Aside from their almost total neglect of the role of nature in climate change, the scientists supporting the IPCC effort have done a pretty good job of summarizing the science of global warming, along with many of the uncertainties. (p. xv)
We will see that researchers have reasoned themselves in a circle by first assuming that natural climate change does not exist, and then building climate models suggesting that only human pollution is needed to explain global warming. (p. xxiii)
At this point you might be thinking, “Well of course natural climate change happens.” But this has been surprisingly difficult to prove scientifically. The IPCC avoids the subject because it detracts from the claim that humans are now the main driver of climate. (p. xxvi)
The United Nations’ Intergovernmental Panel on Climate Change does acknowledge that there is natural climate variability on a year-to-year basis, and maybe even decade-to-decade. After all, we have clear evidence that events like El Niño and La Niña cause some years to be warmer than others. Yet the IPCC refuses to accept that the global warming (or cooling) on time scales of thirty years or more can also be caused by Mother Nature. That, apparently, is humanity’s job. (p. 1)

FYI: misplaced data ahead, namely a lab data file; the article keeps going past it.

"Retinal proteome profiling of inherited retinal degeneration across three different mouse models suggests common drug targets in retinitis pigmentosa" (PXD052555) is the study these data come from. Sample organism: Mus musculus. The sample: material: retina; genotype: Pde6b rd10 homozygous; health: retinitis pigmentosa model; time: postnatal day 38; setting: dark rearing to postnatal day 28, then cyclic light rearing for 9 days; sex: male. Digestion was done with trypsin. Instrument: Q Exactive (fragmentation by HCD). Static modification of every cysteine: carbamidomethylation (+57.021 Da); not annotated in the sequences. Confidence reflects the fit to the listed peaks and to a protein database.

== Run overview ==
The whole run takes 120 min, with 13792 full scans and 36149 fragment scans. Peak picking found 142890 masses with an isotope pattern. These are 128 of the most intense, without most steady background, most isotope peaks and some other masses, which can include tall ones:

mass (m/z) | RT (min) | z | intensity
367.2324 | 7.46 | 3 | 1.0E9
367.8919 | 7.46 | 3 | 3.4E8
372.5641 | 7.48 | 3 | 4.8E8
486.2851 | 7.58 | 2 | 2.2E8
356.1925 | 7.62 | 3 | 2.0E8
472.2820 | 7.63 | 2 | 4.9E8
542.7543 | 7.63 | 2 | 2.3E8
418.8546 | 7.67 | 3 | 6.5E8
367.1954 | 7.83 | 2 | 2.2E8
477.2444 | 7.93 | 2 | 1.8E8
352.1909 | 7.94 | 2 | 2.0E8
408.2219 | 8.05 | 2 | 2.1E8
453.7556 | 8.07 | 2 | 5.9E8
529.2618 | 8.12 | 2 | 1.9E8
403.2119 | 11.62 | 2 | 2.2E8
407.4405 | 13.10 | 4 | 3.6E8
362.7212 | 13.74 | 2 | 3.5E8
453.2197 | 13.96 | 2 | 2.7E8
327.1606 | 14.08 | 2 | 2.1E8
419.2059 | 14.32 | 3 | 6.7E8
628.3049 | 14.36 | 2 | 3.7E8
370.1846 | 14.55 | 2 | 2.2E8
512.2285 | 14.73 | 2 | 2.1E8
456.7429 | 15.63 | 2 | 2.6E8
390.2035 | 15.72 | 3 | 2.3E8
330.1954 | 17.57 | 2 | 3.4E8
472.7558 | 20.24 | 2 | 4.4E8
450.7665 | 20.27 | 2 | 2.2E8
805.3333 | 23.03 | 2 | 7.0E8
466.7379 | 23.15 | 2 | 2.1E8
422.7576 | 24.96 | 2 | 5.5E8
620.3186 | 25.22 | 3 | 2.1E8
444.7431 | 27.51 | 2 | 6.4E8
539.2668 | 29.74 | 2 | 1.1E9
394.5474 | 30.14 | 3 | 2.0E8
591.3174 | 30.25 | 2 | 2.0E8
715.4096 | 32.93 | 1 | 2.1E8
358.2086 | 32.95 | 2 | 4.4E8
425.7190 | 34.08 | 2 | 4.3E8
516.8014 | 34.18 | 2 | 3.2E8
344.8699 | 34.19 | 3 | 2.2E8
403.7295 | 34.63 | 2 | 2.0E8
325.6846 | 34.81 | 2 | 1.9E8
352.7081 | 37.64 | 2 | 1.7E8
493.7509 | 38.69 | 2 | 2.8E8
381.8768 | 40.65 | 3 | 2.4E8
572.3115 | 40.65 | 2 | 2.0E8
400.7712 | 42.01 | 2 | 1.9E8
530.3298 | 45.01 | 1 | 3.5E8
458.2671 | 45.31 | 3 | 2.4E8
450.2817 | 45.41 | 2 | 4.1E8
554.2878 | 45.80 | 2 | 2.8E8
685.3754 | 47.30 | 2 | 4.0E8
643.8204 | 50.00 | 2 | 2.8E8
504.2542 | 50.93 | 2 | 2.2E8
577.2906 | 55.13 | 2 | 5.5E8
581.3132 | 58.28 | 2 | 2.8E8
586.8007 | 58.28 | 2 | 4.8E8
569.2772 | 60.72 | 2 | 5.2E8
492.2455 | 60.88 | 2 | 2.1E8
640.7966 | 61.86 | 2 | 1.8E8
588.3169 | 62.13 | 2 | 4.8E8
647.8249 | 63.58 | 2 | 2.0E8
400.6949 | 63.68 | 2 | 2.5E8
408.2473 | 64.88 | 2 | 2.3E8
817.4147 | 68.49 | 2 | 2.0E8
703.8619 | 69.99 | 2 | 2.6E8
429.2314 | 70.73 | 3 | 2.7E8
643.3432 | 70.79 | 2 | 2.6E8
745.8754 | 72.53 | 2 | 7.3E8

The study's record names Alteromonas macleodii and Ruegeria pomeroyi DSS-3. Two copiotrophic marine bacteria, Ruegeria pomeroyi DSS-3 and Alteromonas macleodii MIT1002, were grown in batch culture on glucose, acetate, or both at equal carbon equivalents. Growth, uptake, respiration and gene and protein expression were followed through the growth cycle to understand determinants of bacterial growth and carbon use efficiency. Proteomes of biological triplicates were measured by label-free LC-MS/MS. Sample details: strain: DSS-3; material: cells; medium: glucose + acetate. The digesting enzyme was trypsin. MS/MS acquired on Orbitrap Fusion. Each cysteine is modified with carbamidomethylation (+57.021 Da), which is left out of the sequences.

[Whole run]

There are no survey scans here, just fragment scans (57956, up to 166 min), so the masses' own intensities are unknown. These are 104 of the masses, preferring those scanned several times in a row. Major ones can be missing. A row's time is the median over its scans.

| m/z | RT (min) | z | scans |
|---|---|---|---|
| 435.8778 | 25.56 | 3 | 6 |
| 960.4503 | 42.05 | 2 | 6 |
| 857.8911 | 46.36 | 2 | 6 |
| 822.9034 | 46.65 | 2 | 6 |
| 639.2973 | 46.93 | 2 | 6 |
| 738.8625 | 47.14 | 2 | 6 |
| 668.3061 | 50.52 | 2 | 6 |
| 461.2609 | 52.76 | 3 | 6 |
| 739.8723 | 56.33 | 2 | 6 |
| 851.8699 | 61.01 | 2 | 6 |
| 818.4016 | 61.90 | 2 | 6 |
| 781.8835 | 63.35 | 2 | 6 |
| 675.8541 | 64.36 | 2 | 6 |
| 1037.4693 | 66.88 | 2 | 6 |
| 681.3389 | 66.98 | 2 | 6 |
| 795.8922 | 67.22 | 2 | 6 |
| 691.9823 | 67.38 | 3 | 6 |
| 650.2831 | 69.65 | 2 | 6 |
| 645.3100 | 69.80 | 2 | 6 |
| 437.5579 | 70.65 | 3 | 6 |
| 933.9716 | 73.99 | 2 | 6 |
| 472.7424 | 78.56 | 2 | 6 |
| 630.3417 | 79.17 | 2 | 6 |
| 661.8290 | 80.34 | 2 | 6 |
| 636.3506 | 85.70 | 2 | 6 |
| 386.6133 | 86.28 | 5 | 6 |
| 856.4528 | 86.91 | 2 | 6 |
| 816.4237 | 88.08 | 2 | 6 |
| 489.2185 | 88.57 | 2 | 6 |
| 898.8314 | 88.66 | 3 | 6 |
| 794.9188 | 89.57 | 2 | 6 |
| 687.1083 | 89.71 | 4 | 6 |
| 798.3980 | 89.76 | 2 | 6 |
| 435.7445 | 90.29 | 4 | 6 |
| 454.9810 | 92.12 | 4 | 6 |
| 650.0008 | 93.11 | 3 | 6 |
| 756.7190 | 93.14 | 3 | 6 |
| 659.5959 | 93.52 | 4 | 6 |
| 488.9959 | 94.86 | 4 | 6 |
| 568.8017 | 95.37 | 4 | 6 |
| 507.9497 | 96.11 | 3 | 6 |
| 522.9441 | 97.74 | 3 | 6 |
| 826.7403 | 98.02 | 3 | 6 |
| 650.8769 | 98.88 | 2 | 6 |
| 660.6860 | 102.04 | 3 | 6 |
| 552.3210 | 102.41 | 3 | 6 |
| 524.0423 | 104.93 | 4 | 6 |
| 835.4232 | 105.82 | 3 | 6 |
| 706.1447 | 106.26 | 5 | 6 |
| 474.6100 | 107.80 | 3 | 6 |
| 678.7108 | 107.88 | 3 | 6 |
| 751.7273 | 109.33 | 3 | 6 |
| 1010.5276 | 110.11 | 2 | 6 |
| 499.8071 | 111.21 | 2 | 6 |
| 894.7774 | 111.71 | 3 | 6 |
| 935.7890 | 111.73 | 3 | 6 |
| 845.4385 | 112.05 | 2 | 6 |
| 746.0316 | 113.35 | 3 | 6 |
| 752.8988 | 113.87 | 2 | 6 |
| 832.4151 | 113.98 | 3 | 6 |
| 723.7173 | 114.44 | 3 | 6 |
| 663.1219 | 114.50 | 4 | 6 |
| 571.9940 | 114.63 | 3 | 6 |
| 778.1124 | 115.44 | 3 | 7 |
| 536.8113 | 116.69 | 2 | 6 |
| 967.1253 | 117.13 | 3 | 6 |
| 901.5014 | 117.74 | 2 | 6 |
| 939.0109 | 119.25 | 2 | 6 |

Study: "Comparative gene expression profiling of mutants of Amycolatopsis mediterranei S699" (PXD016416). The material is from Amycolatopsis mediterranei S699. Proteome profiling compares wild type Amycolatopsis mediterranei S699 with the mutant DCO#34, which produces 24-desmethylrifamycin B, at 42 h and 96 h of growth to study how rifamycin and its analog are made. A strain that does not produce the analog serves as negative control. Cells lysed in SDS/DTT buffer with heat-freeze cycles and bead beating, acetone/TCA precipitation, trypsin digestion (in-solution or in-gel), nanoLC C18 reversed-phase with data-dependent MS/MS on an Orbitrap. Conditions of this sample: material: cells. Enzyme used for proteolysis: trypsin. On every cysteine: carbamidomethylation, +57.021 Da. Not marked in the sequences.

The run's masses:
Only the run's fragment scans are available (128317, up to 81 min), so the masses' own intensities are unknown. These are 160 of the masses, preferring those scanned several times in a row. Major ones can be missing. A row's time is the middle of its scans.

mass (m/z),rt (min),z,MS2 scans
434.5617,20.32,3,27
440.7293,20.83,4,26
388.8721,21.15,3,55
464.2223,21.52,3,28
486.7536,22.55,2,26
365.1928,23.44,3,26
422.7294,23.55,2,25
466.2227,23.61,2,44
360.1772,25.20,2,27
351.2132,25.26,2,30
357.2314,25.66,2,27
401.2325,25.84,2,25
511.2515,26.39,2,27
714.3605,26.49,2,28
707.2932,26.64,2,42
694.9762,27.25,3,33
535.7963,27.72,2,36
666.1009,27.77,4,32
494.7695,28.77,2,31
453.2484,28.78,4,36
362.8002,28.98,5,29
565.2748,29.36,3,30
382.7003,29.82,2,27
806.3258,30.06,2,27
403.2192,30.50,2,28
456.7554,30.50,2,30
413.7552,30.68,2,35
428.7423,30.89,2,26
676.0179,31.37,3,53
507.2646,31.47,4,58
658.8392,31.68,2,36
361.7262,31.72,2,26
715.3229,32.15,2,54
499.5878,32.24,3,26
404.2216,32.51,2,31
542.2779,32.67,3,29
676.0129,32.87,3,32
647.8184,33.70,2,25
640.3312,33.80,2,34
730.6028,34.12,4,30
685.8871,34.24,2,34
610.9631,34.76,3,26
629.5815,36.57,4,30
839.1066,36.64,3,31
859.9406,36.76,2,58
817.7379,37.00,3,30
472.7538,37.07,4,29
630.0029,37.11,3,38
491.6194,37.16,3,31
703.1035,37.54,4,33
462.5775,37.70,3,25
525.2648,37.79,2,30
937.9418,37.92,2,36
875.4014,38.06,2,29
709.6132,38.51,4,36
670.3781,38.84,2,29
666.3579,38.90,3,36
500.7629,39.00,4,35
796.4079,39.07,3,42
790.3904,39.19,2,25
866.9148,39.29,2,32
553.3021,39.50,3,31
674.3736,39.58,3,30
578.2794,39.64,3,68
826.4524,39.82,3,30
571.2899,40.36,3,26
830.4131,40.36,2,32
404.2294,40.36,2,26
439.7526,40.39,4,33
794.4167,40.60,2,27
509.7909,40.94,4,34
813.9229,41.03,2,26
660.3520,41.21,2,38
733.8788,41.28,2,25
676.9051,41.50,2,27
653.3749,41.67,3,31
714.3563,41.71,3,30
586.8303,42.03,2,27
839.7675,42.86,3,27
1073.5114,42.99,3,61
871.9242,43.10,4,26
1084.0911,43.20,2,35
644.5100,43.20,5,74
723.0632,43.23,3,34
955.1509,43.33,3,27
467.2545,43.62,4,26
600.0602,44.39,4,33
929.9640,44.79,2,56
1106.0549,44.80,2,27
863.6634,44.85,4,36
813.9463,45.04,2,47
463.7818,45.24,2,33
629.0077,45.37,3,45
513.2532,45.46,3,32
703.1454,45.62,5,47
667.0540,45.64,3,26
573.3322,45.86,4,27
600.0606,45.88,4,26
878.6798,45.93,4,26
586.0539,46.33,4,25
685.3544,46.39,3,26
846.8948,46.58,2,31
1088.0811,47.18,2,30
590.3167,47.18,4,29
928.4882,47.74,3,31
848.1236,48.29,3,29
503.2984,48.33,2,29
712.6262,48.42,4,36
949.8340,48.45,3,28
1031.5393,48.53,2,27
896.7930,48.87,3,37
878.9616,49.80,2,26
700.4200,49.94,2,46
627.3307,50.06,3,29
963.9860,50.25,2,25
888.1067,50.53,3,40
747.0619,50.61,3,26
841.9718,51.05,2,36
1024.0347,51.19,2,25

The IPCC has taken for granted that there are no natural variations in global average temperatures once one gets beyond a time scale of ten years or so. (p. 16)
If Dr. Hansen is correct and humans are responsible for the recent warming, then what caused earlier periods of dramatic warming–and cooling? Has natural climate change now ended, having been replaced by human-caused climate change? This seems unlikely. (p. 28)